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The eval builtin command


eval: eval [arg ...]


This page doesn't yet contain the obligatory "just don't use eval" speech. See the links at the bottom if you don't know what you're doing, or help to improve this article if you do.

eval takes its arguments, concatenates them, and executes the resulting string as Bash code in the current execution environment. eval in Bash works in essentially the same way as most other languages that have an eval function. Perhaps the easiest way to think about eval is that it works in the same way as running bash -c 'bash code…' from a script, except in the case of eval, the given code is executed in the current shell environment rather than a child process.


In this example, the literal text within the here-document is executed as Bash code exactly as though it were to appear within the script in place of the eval command below it.

#!/usr/bin/env bash
{ printf -v shellcode %s "$(</dev/stdin)"; } <<"EOF"
... arbitrary bash code here ...

eval "$shellcode"

Frequently, eval is used to cause side-effects by performing a pass of expansion on the code before executing the resulting string. This allows for things that otherwise wouldn't be possible with ordinary Bash syntax. This also, of course, makes eval the most powerful command in all of shell programming (and in most other languages for that matter).

This code defines a set of identical functions using the supplied names. eval is the only way to achieve this effect.

main() {
    local fun='() { echo "$FUNCNAME"; }' x

    for x in {f..n}; do
        eval "${x}${fun}"


main "$@"

The printf %q format string performs shell escaping on its arguments. This makes printf %q the "anti-eval" - with each pass of a string through printf requiring another eval to peel off the escaping again.

shopt -s lastpipe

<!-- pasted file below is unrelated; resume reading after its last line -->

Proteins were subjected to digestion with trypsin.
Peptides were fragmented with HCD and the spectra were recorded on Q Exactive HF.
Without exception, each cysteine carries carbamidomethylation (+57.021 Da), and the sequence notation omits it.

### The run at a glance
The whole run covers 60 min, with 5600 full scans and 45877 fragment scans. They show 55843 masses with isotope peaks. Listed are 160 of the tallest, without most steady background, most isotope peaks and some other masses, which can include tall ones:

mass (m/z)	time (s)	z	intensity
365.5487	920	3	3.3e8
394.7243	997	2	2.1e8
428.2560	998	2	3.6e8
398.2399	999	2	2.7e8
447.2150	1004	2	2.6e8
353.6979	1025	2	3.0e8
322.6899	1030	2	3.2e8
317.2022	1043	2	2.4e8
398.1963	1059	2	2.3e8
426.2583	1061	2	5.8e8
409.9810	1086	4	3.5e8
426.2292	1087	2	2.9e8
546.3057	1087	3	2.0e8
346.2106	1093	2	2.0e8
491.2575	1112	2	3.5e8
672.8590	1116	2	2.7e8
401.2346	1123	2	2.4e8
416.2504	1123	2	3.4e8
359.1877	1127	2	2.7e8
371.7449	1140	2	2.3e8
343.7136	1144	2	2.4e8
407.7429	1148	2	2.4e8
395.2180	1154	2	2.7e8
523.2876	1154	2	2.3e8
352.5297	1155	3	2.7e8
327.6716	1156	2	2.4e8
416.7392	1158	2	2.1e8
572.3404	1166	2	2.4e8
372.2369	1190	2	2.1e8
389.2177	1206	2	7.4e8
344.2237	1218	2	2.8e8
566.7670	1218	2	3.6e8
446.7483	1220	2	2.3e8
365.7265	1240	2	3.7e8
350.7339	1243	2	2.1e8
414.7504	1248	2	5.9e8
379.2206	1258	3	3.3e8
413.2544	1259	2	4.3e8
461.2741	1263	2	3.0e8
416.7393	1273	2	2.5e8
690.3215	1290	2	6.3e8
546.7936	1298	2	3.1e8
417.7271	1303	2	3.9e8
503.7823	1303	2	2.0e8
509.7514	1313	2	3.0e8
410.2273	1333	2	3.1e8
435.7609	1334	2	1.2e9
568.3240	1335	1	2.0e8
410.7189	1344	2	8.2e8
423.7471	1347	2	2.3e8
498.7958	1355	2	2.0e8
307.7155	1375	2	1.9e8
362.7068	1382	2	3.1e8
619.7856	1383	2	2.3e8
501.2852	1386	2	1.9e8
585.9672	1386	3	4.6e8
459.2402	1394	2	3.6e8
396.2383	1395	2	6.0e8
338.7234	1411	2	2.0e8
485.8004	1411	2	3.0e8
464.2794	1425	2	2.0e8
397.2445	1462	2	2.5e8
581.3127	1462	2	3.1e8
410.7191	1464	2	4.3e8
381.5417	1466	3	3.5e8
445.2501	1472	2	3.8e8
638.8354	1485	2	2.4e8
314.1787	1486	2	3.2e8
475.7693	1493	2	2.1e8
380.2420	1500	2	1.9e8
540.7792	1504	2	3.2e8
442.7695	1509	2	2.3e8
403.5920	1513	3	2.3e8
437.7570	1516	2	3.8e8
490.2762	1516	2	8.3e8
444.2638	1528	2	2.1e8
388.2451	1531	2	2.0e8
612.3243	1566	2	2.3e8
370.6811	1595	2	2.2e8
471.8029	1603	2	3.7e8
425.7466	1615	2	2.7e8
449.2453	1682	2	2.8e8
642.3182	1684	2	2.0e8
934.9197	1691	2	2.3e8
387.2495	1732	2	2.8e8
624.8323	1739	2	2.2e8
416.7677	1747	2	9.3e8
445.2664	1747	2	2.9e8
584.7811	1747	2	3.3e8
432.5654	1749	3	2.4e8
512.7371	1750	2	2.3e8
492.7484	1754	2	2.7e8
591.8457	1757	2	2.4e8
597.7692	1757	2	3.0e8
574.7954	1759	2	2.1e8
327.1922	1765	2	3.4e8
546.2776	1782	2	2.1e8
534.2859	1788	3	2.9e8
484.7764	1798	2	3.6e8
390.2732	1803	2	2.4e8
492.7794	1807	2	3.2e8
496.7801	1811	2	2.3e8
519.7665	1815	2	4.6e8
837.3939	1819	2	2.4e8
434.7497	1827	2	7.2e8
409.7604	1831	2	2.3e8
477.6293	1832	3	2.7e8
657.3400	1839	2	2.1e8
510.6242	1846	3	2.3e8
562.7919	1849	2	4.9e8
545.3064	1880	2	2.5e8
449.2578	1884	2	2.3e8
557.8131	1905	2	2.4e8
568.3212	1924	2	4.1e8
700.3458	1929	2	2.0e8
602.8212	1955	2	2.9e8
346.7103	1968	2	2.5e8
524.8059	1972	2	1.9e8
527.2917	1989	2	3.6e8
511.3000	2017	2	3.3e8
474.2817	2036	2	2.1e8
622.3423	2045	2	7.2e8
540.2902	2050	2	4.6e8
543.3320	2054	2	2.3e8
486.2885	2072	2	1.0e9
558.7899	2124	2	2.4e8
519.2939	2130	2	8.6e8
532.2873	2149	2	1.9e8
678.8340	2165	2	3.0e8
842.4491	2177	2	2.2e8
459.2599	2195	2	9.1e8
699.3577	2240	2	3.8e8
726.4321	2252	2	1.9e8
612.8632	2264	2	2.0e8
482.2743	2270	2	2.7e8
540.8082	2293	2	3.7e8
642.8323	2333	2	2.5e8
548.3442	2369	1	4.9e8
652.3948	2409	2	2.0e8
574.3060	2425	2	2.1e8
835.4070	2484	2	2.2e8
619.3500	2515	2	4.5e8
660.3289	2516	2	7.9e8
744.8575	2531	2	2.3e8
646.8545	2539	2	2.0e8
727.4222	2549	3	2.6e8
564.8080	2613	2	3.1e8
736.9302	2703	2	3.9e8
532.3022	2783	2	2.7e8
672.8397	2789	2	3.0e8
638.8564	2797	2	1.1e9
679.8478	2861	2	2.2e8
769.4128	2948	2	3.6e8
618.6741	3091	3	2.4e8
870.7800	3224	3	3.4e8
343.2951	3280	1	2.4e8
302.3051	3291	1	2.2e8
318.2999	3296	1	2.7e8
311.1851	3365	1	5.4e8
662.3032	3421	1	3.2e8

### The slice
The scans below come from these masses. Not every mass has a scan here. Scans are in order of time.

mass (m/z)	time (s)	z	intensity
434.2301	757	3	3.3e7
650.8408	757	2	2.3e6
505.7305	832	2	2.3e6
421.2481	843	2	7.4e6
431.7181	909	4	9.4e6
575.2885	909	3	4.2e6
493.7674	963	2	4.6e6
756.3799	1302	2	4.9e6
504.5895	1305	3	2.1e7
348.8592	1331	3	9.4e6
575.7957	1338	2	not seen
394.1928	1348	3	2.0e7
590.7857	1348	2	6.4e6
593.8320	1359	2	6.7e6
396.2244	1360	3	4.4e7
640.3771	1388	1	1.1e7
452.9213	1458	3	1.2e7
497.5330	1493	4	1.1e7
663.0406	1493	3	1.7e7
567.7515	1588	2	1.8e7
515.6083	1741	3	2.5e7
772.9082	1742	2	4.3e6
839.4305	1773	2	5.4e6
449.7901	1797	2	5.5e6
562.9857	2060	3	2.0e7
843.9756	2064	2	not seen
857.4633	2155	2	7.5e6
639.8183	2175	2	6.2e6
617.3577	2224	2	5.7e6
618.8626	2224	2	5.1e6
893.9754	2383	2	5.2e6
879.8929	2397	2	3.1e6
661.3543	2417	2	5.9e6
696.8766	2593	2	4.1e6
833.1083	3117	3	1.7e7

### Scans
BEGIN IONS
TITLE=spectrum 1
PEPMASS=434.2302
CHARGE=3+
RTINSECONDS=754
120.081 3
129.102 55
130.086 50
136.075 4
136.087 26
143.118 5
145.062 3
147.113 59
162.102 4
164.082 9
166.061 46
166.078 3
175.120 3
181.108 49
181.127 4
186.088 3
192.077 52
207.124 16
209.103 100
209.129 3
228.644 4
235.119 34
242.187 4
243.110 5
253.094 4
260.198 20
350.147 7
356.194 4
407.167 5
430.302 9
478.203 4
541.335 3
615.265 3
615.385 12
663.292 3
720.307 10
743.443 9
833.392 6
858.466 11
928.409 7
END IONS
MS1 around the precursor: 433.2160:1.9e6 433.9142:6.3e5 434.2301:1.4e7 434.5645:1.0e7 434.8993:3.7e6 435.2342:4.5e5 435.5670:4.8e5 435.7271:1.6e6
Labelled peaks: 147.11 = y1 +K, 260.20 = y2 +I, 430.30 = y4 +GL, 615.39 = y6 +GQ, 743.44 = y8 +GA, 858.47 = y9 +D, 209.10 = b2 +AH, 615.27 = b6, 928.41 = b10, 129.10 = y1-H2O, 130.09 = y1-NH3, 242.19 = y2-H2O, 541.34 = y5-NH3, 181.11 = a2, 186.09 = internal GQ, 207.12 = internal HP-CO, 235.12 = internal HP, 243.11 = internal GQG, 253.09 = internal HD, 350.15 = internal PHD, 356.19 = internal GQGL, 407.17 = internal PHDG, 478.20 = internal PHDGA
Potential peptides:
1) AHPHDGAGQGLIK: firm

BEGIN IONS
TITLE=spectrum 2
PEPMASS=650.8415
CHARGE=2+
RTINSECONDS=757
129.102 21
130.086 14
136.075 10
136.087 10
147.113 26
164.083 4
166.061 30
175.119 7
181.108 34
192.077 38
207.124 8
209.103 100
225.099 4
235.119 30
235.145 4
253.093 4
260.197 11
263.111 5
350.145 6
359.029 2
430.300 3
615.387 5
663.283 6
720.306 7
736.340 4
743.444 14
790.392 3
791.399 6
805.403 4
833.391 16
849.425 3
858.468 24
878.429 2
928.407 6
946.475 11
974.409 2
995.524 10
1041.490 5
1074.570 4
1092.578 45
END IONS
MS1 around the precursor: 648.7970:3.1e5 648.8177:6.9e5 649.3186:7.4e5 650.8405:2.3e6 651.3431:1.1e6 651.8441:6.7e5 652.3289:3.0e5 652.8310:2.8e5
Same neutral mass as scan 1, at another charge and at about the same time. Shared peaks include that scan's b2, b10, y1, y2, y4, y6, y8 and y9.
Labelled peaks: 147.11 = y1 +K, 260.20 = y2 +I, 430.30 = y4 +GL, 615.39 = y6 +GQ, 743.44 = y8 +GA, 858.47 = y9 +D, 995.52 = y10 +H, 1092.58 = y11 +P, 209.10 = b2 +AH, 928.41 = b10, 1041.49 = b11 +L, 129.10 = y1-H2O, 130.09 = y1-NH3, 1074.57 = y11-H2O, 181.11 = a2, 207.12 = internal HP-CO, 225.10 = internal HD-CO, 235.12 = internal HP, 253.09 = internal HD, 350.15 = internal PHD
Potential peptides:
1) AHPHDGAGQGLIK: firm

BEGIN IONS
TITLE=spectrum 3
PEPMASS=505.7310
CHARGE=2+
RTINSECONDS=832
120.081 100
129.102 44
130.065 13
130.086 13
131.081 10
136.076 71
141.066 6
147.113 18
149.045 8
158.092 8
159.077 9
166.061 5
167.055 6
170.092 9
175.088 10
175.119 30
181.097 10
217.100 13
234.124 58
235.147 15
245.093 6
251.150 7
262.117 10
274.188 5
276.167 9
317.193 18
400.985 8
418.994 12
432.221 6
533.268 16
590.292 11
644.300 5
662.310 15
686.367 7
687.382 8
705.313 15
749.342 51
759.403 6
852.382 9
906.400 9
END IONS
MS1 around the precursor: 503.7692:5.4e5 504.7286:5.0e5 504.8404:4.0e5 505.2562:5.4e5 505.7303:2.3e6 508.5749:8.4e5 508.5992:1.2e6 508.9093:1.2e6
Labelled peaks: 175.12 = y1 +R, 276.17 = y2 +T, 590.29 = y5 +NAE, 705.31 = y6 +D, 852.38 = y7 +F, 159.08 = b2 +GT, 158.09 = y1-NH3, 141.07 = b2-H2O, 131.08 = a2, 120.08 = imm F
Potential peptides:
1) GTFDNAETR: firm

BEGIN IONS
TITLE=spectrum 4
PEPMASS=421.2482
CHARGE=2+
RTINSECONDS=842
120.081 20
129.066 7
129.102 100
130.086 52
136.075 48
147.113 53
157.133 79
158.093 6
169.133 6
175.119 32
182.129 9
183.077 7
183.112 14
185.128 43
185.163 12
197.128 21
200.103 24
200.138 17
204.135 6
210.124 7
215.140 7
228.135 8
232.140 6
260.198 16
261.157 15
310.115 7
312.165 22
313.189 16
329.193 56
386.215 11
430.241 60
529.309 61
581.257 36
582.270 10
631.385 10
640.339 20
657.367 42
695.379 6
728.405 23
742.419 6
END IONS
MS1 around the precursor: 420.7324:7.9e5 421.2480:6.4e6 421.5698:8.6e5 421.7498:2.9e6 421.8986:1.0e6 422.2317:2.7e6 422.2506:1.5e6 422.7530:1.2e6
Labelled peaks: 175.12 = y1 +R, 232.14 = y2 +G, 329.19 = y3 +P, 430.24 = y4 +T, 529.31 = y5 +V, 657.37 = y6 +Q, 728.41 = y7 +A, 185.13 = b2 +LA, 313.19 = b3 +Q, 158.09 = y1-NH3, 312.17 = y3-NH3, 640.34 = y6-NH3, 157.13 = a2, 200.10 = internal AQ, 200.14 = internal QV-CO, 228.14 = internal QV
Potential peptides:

: 'echo hi'
for ((n=0;n++<4;)) do
    printf %q "$_" >&$((n<4?1:2)) |
    : "$(</dev/stdin)"
done 2>&1 |
eval eval eval eval eval "$(</dev/stdin)" # eventually prints "hi"

The above example is mostly fun and games but illustrates the printf %q property.

Portability considerations

See also


Chris F.A. Johnson, 2012/06/04 00:13

"just don't use eval" is not obligatory; it's just plain wrong!

Yes, care must be taken when using eval, but it's no different from many other commands in that respect.

Jan Schampera, 2012/07/01 13:46

I agree. It should not be damned. Shell newbies should just be really warned. If one knows what he's doing, everything's fine :-)

Dan Douglas, 2012/07/26 04:42

I also agree (I wrote the page and that note). eval isn't as bad as some make it out to be - particularly in a language whose most fundamental principle is: "take a string, parse, evaluate, reparse, evaluate again, repeat until you eventually run a command". Warnings are needed for beginners. It takes some experience to know where eval is appropriate. Blah blah, we all know this.

I would also say that the more featureful of a shell you're using, the more infrequently it's appropriate to use eval.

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